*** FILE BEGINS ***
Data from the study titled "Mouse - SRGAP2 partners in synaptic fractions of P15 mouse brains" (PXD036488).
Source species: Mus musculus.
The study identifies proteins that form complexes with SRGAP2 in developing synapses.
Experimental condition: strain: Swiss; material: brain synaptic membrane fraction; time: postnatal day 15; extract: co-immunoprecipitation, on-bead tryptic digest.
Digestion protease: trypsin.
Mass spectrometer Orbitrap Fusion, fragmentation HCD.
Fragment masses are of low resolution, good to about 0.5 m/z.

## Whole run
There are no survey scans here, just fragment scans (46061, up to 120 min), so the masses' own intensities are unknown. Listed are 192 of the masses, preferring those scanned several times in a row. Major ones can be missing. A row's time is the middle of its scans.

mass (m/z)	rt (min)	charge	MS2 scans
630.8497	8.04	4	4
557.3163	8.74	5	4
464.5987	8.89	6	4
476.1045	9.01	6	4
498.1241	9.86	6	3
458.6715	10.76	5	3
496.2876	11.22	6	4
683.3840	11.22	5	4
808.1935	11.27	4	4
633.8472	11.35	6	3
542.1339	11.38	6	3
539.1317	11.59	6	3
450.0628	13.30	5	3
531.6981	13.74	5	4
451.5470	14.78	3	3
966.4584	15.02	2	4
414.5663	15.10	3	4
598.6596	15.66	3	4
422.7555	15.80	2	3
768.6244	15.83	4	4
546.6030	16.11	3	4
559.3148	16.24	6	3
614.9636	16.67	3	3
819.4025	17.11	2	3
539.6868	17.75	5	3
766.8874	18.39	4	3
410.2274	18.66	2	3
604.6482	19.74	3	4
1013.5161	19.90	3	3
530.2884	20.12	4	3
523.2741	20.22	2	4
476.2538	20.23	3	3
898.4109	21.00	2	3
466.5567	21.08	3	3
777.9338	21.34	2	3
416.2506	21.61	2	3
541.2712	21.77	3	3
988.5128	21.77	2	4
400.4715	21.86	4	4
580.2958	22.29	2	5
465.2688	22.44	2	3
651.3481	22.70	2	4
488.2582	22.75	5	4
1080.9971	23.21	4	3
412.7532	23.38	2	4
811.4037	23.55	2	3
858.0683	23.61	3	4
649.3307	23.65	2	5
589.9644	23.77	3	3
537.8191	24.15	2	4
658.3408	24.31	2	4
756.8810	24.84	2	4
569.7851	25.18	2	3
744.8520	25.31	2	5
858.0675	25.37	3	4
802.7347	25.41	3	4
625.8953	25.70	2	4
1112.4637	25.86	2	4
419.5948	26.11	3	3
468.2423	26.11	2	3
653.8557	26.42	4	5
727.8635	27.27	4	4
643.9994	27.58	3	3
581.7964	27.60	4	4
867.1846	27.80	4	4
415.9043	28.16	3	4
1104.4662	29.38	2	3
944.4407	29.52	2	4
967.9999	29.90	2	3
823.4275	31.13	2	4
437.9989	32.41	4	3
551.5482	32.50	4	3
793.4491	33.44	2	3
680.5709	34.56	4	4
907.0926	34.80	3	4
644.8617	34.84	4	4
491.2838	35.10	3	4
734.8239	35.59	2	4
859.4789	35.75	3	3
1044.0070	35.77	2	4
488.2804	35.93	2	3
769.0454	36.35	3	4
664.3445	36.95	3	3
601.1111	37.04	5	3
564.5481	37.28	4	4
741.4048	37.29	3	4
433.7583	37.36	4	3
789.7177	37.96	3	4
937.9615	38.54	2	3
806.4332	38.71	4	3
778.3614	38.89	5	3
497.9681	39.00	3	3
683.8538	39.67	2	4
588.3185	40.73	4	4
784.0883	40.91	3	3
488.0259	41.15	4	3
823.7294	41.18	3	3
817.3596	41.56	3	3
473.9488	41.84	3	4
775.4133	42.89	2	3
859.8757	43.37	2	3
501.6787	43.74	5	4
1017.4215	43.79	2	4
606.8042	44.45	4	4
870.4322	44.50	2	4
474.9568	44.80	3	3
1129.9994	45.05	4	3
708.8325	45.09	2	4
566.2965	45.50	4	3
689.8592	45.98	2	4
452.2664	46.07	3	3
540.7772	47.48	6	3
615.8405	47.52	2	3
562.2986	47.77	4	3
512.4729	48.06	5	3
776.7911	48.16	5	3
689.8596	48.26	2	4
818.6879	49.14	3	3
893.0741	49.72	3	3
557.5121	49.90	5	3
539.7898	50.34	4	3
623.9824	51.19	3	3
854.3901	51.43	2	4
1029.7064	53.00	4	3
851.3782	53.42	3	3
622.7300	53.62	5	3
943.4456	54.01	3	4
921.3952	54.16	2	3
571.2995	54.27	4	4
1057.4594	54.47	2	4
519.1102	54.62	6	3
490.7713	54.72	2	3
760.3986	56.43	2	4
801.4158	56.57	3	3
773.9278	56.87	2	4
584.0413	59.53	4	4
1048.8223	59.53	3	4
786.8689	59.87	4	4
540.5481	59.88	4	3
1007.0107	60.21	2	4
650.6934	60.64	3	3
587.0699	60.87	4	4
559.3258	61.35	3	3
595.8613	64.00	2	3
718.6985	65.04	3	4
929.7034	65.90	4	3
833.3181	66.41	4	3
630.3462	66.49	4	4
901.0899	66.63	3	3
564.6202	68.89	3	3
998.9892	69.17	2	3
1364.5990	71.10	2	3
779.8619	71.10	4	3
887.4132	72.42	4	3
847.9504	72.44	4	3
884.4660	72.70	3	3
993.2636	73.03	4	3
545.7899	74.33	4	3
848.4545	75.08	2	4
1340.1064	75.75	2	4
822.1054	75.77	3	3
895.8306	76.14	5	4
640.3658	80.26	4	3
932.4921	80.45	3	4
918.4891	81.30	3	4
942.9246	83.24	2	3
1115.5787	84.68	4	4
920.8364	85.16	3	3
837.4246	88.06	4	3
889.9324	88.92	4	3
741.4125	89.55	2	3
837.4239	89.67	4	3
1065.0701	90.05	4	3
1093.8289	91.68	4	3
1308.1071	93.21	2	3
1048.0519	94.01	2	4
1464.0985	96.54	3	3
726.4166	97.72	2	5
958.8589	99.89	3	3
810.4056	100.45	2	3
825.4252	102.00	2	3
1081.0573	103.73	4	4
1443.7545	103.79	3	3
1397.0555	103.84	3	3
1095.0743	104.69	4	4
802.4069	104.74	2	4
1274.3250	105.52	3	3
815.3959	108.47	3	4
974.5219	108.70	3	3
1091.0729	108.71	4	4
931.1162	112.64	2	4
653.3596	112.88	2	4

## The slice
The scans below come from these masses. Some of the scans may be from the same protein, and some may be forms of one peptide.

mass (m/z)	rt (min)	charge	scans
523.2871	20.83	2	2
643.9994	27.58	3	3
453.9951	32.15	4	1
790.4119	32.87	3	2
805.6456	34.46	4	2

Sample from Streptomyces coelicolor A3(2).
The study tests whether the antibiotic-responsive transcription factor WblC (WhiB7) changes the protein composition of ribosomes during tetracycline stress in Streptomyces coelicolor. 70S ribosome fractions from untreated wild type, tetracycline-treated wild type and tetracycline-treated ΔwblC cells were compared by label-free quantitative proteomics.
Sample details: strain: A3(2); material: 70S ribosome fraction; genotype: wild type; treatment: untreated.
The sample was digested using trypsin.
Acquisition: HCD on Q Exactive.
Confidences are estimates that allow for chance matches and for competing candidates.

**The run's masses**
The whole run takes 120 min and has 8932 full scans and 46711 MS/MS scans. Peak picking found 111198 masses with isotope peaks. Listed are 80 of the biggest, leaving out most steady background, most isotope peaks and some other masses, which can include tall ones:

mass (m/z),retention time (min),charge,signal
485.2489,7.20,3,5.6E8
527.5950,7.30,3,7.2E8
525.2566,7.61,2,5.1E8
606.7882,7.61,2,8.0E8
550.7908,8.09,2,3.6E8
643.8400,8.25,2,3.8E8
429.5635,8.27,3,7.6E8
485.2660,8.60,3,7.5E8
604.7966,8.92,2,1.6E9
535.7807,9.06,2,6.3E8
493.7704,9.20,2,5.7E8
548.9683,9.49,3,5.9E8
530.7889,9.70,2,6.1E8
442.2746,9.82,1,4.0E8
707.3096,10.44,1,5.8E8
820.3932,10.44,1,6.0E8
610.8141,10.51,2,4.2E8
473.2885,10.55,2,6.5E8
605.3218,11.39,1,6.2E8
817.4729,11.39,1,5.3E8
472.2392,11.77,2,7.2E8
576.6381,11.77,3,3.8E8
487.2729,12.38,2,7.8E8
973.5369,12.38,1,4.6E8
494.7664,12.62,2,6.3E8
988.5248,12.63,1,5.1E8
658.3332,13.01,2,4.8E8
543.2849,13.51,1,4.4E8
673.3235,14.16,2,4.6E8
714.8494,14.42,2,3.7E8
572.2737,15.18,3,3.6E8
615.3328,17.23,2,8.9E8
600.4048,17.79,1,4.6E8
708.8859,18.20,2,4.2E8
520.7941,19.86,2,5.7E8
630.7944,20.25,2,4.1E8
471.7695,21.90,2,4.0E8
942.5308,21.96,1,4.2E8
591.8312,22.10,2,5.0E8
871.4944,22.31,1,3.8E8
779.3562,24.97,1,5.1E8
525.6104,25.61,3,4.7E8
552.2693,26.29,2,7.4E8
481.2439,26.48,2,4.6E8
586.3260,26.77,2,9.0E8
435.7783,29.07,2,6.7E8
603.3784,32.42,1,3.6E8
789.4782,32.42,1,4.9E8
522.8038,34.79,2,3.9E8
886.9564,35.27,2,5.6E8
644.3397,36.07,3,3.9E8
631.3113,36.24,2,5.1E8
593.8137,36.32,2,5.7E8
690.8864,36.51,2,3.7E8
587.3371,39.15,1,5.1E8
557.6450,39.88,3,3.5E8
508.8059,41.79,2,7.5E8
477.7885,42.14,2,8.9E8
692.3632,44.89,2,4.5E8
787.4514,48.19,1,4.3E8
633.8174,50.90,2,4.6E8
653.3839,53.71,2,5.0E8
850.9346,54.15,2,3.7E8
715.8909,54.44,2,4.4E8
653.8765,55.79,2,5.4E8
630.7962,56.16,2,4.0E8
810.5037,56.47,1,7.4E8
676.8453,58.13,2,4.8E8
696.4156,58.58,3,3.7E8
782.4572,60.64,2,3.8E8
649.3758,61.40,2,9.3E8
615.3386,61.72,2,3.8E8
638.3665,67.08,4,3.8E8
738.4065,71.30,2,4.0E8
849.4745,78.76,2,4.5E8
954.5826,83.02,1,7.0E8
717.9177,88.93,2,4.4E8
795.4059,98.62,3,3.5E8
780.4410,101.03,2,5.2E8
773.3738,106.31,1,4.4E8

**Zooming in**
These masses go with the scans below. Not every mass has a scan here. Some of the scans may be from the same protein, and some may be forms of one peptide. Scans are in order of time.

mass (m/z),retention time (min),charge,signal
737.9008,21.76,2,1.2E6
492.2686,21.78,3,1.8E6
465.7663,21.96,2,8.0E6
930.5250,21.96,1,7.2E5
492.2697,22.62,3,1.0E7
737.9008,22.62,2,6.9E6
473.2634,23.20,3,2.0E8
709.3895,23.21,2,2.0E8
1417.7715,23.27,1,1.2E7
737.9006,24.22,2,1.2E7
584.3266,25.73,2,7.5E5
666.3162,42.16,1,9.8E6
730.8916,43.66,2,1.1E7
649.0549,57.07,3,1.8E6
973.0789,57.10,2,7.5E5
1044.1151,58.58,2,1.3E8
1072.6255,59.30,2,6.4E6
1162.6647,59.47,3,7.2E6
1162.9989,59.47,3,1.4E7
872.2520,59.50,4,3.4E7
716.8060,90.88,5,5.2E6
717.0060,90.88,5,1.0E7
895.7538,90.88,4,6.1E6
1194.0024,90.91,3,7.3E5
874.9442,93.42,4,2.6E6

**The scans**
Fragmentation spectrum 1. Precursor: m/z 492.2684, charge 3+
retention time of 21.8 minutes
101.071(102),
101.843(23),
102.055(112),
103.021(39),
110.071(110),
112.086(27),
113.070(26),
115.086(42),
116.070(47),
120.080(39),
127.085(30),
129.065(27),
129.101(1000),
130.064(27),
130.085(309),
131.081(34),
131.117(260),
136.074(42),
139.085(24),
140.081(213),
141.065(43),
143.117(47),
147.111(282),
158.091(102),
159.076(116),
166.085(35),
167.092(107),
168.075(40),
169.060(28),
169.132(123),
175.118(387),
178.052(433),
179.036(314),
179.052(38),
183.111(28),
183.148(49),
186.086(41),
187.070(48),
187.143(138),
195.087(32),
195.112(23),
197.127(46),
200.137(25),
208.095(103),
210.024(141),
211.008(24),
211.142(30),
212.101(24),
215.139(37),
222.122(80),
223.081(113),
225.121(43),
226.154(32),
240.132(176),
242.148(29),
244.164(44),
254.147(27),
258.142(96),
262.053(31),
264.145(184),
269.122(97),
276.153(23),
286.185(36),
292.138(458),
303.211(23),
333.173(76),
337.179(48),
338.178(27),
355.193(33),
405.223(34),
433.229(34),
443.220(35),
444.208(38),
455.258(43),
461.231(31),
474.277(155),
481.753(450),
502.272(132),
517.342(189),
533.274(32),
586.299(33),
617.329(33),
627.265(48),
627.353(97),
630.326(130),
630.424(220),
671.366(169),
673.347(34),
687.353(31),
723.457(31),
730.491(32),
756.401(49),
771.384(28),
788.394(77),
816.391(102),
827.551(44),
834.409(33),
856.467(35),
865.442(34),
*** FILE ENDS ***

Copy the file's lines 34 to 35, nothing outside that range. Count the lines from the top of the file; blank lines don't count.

819.4025	17.11	2	3
539.6868	17.75	5	3